The Tamil practice, especially in Tengalai centres, of a ten-day festival for the recitation of the Prabandham, the songs of the ‘alvars’, was also introduced in the Vitthala temple. In 1554 AD the swing pavilion in the Vitthala temple was built and a number of festivals were instituted in this place of worship, including the ten-day Tiruvadhyana festival of the recitation of the Prabandham. In the Srirangam temple, the centre of the Tengalai sect, this recitation takes place during the ten days of the Ekadasi festival in January. Another inscription of AD 1561 indicates that in Vitthala, too, the Tiruvadhyana was celebrated around the same time, for it is said to be around Makara-Sankranti, which falls in mid-January. In the same epigraph, Kondaraja added an eleventh and twelfth day to the ten-day Tiruvadhyana festival started by his younger brother Udayagiri Timmaraju. There is inscriptional evidence of the existence of shrines for the Mudal-alvars, or the first three ‘alvars’, Tirumaiigai, Nammajvar and Tirumalisai and of Ramanuja. Thus, separate shrines for six of the ‘alvars’ and one ‘acharya’ existed in Vitthalapura.
Both the ‘Alvars’ and ‘Acharyas’ are treated as deities in temples following the Tenkalai tradition. They are enshrined in the temples and are taken out in procession though the processions are not as elaborate as those for the deities. The processions for both the ‘Alvars’ and ‘Acharyas’ represent them as worshipping the deity; the ‘utsava’ image of the ‘Alvar’ or ‘Acharya’ is placed facing the image of the deity as the procession moves through the streets. Festivals are also celebrated to commemorate some of the ‘Acharyas’. It is interesting to note that, though ‘alvar’ and ‘acharya’ images were installed in other great Sri-Vaishnava temples at Vijayanagara, in none of these are there separate shrines for the deified saints either within or outside the temple complex. In this aspect, the Vitthala temple and Vitthalapura are unique in Vijayanagara. It is obvious that Vitthalapura was the centre of ‘alvar-acharya’ worship at the site. The temples of the ‘alvars-Acharyas’ in Vitthalapura seem to have existed as independent institutions, with their own grants and daily rituals. At the same time they were linked to the great Vitthala temple, which by this time had emerged as the Sri-Vaishnava centre par excellence at Vijayanagara. They also seem to have some relationship with each other, as is revealed by the foundational epigraph of the Tirumarigai-alvar temple that mentions the coming of Vitthala and Nammalvar in procession to it.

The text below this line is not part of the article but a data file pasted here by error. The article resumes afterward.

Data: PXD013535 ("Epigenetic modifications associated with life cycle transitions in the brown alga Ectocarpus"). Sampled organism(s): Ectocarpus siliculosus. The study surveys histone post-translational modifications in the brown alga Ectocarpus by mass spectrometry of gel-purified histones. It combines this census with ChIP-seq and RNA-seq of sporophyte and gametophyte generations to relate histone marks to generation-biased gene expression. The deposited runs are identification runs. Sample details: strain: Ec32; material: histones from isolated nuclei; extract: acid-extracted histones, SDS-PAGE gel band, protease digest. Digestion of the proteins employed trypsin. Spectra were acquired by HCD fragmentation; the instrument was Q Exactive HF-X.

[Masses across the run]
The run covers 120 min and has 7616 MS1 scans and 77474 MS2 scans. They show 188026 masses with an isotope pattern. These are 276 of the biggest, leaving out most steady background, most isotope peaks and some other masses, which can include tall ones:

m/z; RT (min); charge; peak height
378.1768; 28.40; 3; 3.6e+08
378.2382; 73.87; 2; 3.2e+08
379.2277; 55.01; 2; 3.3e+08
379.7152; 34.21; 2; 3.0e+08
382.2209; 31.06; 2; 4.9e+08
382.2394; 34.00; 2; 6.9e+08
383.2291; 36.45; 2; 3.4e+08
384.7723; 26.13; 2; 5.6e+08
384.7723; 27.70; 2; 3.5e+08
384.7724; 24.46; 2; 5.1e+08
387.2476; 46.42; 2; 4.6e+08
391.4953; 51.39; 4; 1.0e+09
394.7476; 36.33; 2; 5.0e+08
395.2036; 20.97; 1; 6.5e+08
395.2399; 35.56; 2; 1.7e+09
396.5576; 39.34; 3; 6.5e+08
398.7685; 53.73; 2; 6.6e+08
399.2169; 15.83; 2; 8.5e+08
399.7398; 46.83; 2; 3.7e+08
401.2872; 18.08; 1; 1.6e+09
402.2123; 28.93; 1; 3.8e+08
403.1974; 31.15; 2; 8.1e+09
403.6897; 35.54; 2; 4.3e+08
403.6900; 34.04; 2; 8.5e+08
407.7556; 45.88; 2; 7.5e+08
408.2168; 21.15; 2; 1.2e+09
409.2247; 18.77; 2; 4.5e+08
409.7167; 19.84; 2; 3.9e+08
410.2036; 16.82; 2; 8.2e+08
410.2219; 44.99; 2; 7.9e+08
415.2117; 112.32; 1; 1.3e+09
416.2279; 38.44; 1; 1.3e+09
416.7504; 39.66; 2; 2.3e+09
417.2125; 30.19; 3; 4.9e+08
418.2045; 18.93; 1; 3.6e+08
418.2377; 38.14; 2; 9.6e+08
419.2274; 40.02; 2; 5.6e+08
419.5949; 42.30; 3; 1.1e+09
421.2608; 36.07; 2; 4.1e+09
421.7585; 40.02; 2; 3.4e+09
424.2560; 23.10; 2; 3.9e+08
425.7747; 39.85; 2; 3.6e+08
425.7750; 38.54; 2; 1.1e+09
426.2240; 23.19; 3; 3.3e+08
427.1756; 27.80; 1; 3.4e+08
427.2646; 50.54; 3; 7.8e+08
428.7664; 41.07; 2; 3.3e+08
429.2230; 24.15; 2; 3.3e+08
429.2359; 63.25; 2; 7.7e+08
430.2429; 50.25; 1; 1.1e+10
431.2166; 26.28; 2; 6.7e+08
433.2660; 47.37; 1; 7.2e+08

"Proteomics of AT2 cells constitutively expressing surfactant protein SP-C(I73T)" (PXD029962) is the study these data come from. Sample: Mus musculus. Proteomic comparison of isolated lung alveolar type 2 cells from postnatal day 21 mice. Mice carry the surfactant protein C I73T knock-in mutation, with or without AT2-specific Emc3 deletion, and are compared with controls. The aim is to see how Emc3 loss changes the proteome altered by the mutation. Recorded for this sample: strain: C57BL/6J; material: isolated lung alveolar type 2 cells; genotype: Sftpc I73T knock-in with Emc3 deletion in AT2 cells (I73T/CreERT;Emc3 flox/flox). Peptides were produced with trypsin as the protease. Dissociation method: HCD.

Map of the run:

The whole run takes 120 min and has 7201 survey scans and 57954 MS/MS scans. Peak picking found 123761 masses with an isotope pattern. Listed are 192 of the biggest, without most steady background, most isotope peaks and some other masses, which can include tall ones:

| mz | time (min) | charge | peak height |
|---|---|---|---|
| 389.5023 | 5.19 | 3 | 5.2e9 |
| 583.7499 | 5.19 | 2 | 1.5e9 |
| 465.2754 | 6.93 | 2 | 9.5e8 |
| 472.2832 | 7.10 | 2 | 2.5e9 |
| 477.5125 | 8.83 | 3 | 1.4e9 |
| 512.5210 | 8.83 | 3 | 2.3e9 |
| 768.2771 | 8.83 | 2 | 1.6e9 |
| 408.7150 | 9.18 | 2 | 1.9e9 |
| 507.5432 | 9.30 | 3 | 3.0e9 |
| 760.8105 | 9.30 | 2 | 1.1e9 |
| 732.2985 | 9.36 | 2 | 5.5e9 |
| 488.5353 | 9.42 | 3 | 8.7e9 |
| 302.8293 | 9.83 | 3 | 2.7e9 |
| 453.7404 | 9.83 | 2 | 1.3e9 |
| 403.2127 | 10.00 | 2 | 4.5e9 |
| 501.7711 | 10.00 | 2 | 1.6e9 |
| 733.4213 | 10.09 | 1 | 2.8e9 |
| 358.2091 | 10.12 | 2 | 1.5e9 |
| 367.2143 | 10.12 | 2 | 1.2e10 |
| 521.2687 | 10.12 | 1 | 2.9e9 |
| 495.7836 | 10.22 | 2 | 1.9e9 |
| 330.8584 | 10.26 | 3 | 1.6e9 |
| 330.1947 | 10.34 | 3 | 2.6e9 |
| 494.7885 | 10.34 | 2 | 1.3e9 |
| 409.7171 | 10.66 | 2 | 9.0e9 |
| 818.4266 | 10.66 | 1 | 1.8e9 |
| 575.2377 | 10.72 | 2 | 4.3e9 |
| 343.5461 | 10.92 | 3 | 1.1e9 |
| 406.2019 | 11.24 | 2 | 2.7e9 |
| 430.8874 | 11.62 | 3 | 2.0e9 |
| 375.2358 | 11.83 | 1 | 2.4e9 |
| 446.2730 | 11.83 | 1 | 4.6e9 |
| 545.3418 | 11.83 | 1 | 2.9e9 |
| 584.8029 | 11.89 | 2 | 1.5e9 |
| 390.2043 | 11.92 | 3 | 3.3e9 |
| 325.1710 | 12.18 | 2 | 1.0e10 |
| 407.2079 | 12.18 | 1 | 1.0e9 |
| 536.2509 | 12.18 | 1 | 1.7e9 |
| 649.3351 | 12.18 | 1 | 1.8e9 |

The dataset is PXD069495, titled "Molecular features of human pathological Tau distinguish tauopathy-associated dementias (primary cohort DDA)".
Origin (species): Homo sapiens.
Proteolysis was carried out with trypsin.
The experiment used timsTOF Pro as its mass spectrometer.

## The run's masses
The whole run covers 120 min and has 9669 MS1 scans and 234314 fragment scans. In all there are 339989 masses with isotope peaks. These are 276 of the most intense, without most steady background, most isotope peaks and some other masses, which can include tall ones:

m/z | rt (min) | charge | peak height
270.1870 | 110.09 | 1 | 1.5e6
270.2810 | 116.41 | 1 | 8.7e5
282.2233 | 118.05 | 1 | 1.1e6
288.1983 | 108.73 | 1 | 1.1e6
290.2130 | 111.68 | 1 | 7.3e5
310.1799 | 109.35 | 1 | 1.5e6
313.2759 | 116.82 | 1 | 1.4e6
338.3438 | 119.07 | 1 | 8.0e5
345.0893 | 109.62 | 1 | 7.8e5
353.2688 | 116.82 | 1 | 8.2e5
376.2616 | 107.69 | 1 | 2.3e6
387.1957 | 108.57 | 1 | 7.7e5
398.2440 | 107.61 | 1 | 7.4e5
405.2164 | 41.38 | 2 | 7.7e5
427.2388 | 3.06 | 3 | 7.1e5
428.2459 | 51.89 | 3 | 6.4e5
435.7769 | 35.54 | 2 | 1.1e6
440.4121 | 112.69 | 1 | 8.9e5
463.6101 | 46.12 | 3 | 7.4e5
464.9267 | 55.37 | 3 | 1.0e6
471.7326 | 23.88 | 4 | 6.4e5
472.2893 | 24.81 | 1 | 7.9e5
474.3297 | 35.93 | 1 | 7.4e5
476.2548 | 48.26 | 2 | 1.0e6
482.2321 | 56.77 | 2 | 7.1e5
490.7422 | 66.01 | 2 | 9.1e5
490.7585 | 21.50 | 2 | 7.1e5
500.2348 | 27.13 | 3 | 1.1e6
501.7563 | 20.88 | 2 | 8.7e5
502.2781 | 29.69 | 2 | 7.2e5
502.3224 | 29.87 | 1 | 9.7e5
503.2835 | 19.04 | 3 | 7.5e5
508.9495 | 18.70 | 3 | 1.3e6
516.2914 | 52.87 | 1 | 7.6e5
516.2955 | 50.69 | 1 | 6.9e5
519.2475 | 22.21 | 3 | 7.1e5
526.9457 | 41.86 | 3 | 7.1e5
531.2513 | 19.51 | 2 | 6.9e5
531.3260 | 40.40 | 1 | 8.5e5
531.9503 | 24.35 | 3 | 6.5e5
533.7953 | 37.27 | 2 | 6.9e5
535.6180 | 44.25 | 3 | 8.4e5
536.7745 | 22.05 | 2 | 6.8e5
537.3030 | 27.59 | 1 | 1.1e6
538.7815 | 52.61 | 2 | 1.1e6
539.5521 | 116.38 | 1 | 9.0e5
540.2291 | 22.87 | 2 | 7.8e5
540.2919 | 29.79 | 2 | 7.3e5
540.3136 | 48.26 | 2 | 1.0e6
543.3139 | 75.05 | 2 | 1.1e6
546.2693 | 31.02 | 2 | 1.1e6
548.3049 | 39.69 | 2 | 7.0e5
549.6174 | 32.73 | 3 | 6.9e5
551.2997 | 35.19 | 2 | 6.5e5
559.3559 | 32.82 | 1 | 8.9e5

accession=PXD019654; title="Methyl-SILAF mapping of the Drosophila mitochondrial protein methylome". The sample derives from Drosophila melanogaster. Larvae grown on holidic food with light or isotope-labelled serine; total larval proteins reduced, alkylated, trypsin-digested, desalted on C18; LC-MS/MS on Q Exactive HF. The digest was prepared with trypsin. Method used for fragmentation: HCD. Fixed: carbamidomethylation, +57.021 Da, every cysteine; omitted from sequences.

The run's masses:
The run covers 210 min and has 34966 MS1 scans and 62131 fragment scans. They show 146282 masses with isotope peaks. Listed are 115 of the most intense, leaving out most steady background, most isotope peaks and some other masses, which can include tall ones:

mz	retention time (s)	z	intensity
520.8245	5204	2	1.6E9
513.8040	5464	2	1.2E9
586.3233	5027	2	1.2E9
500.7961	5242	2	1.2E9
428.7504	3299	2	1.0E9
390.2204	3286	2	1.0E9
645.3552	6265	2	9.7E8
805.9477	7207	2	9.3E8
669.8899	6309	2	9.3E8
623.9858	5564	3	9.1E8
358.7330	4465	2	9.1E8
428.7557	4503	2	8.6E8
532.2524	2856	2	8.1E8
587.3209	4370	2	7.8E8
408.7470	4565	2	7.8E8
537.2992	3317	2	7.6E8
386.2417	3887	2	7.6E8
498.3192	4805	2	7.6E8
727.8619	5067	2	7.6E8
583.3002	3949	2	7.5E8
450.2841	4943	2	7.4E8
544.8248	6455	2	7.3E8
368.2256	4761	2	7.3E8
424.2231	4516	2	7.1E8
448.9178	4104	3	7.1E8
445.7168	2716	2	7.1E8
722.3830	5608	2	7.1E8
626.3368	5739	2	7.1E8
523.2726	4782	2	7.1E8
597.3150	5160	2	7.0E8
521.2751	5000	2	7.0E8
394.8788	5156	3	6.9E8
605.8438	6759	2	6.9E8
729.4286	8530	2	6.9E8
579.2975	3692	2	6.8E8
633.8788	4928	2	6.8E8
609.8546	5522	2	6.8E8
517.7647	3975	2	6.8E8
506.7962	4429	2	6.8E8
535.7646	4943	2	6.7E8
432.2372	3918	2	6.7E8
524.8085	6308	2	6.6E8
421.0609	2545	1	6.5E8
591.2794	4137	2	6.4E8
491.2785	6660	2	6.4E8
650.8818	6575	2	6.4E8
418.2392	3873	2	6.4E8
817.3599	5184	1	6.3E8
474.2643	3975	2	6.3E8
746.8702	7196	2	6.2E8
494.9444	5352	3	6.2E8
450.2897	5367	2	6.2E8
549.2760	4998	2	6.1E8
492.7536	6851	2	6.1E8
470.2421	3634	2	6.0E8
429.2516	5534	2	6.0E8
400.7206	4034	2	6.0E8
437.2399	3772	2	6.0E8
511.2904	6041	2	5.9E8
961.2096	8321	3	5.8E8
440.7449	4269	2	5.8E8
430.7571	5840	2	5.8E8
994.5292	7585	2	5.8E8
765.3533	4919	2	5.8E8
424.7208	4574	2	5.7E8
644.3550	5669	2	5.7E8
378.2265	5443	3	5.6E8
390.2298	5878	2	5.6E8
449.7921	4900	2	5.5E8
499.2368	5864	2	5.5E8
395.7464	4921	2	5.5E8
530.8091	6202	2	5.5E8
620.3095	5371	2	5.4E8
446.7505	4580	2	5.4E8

Prominent in the fostering of the ‘alvar-acharya’ veneration in Vitthalapura were the four sons of Ramaraja Konetiraja, the first cousin of the regent, Aliya Ramaraya. Of these four, Aubhalaraju, the eldest, built a temple to an ‘alvar’, the two middle sons instituted in the Vitthala temple the festival of the recitation, over a twelve-day period, of the Prabandham, while the last made some contribution to the Ramanuja temple. Aliya Ramaraya was also a patron of this cult, giving a village to the temple of Nammajvar near Vitthala.
In general, it can be seen that the apotheosis of ‘alvar-acharya’ worship at Vijayanagara occurred in the last decades before the destruction and desertion of the city, particularly during the reign of Sadashiva (AD 1542-1565) and the main centre was Vitthalapura.